Joseph Dituri: Oh, between 60 and 90 minutes.
Melanie Avalon: Okay. Is it something that you can continue for life or how long do you do it for?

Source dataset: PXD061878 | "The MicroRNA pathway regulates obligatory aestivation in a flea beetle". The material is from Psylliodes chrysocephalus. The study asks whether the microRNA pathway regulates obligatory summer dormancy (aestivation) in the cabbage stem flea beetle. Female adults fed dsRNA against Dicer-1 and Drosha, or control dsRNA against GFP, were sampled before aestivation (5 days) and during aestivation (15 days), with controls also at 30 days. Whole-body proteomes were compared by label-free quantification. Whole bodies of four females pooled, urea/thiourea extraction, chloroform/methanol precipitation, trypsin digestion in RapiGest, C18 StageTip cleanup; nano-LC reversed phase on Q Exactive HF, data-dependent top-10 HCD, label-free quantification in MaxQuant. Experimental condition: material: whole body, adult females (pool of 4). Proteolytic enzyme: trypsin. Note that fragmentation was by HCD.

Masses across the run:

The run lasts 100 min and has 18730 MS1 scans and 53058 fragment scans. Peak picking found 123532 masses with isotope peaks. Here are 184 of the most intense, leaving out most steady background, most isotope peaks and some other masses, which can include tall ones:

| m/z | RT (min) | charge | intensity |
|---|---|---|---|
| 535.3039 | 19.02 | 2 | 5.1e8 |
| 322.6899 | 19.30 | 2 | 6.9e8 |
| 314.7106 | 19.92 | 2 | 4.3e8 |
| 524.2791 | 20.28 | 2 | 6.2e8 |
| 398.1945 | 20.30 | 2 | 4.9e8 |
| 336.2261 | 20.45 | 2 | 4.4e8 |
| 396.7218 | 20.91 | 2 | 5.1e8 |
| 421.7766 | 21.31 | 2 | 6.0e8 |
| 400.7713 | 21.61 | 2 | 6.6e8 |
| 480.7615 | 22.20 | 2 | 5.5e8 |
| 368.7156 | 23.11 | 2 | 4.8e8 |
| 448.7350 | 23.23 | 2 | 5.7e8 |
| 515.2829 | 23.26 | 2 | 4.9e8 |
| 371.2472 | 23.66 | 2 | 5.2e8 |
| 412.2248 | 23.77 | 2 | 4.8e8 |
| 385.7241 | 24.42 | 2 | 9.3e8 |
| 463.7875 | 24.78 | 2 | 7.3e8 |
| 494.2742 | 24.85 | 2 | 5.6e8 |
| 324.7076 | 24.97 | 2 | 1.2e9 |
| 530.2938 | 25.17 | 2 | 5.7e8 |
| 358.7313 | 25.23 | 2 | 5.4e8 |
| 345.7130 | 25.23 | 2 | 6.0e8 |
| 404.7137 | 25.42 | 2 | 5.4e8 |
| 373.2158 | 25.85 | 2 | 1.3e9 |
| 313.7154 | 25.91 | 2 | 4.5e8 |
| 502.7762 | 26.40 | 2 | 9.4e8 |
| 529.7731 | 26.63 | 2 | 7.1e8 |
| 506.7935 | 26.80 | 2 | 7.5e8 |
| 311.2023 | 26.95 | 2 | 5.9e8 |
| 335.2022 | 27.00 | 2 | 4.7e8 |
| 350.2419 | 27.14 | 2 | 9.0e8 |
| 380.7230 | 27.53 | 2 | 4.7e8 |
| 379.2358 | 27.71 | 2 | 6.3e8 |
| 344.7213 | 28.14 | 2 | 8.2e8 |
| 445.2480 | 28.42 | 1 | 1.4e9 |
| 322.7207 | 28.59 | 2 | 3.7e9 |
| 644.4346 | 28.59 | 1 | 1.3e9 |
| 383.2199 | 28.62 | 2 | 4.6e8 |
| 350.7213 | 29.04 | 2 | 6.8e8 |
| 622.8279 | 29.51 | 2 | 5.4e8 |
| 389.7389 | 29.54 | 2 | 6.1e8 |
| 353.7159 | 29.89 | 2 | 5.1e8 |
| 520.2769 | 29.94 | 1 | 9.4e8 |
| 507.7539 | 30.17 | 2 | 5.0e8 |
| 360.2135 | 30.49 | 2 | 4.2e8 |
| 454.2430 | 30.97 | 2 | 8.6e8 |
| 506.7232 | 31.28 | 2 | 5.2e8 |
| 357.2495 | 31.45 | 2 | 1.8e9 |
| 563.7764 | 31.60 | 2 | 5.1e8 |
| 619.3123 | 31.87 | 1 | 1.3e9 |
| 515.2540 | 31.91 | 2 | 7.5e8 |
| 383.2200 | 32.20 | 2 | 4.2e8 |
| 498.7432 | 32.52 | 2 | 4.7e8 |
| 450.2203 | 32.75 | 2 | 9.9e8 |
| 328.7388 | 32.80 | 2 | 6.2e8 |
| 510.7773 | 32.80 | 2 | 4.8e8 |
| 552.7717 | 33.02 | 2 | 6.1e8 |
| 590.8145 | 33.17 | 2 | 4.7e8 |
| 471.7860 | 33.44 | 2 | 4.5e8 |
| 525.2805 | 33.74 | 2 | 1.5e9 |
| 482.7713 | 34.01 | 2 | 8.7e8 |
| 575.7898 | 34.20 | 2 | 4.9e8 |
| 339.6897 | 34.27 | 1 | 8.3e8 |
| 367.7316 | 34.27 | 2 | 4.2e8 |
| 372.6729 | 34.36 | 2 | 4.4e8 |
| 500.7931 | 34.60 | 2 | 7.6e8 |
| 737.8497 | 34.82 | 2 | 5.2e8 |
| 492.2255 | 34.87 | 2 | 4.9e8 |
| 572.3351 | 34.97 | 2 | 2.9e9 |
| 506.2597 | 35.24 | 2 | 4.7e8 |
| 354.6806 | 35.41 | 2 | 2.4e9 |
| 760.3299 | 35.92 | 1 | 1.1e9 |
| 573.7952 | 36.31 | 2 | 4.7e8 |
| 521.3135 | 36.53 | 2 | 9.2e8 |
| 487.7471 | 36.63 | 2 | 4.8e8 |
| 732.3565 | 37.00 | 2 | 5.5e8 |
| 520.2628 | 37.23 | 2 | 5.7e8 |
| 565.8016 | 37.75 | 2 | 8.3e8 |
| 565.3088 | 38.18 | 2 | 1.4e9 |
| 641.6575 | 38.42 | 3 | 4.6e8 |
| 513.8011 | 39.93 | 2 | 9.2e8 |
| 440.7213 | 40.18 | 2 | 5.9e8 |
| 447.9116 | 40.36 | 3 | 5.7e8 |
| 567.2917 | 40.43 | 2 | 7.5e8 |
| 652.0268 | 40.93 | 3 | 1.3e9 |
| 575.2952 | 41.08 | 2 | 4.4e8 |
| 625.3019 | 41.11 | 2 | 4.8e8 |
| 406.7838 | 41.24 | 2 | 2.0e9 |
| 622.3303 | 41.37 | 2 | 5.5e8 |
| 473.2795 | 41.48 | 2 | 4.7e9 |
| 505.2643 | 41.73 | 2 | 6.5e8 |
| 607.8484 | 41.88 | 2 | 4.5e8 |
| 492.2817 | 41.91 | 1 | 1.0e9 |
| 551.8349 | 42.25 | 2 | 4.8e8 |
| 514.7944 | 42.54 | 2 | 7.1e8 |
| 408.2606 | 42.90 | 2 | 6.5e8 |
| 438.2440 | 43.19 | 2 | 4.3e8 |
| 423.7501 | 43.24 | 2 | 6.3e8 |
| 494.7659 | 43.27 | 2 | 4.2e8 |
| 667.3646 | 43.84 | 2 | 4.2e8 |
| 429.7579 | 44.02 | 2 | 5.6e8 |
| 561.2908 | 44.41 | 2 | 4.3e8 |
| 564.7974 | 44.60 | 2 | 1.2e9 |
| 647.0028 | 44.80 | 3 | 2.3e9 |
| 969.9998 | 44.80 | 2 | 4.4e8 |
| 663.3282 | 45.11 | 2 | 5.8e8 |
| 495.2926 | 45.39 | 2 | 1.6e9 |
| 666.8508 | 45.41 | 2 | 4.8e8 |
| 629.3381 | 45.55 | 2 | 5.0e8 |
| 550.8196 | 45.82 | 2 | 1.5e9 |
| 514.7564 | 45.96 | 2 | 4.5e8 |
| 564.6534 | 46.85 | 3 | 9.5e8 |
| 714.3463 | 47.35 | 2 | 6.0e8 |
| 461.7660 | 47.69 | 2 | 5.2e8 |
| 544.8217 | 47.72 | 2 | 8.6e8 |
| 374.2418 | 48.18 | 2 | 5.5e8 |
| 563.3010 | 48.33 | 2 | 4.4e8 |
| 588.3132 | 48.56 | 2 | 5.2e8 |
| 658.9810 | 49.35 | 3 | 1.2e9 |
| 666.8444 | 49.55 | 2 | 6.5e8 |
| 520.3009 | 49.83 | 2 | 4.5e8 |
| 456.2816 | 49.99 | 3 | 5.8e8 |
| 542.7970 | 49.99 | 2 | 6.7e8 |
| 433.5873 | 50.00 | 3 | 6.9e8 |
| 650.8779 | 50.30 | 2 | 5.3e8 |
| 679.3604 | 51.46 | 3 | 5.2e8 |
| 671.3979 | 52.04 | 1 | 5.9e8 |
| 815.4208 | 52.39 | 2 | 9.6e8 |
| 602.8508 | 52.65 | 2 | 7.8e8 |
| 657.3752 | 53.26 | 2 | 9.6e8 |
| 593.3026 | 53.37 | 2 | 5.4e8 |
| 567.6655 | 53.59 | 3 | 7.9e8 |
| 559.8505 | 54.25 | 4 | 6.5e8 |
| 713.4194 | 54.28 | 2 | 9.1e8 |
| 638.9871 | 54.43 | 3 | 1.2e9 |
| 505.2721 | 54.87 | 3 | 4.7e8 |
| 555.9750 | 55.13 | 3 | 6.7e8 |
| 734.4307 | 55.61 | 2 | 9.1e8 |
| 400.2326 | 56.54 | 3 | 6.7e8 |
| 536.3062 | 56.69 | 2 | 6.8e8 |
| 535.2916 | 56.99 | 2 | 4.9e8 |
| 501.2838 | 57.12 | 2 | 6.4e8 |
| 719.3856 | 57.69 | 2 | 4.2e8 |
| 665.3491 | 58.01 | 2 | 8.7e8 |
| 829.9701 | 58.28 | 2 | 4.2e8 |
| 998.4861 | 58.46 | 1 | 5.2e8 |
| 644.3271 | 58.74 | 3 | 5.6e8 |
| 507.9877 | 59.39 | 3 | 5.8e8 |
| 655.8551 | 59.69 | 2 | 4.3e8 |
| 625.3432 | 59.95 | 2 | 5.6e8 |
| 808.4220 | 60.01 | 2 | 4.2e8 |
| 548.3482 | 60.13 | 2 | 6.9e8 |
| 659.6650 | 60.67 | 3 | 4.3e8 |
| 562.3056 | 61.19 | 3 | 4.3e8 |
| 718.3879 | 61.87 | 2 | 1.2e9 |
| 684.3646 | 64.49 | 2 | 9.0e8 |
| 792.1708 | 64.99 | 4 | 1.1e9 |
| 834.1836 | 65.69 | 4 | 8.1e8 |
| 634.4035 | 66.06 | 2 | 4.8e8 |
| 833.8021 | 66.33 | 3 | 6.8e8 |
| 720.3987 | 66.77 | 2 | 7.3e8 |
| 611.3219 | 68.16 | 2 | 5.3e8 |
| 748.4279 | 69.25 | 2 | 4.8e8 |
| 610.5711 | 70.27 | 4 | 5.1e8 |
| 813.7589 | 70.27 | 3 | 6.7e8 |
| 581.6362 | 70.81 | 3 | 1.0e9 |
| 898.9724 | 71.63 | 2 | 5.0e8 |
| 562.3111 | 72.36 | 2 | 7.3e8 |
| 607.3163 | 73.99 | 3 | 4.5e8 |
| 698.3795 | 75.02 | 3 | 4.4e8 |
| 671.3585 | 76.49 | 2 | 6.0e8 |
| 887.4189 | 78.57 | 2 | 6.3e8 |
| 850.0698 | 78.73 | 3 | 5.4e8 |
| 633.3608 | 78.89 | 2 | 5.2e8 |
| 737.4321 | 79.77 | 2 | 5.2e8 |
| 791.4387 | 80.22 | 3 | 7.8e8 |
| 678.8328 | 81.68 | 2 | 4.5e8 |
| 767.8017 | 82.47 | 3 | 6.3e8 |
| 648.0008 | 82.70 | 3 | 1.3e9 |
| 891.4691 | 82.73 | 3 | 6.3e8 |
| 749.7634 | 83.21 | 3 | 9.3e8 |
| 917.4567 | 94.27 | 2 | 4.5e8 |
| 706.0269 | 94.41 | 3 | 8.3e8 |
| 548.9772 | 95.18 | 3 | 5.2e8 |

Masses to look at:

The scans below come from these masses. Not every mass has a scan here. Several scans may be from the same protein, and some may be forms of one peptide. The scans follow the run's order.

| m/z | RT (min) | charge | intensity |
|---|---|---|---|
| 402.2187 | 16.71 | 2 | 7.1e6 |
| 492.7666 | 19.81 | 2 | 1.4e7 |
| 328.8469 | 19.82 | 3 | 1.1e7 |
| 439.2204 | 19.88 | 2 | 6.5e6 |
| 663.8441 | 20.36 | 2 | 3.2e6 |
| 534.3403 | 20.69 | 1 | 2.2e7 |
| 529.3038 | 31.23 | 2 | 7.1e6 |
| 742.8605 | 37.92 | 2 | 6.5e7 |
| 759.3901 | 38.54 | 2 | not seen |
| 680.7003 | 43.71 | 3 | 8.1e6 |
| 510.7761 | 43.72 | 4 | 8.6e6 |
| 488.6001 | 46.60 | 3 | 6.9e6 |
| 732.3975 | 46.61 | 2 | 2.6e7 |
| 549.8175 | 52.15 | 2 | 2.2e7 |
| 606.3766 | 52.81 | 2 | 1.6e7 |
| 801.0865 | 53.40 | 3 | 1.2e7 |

Joseph Dituri: So, everybody had that picture of Michael Jackson in the hyperbaric chamber and they said, he sleeps in the hyperbaric chamber. So, first of all, that never actually happened. What happened was, you're not old enough to remember him getting his hair caught on fire during the Pepsi commercial. He got his hair caught on fire, and then he got burned while he was in Miami doing that shoot. So, they sent them over to the Miami Burn Center, and they did such a good job with him being burned victim, he decided to donate a ton of money, they opened up the Michael Jackson wing, which put hyperbaric oxygen therapy in the burn unit, and he did a photo op of him laying in the chamber, and everybody's like, "Oh, he's sleeping in the chamber. This is why he looks like he's a child." No, that's not how it worked. [laughs] So, now, did he do some different things? Yeah, he did. But that wasn't the cause of all that problem.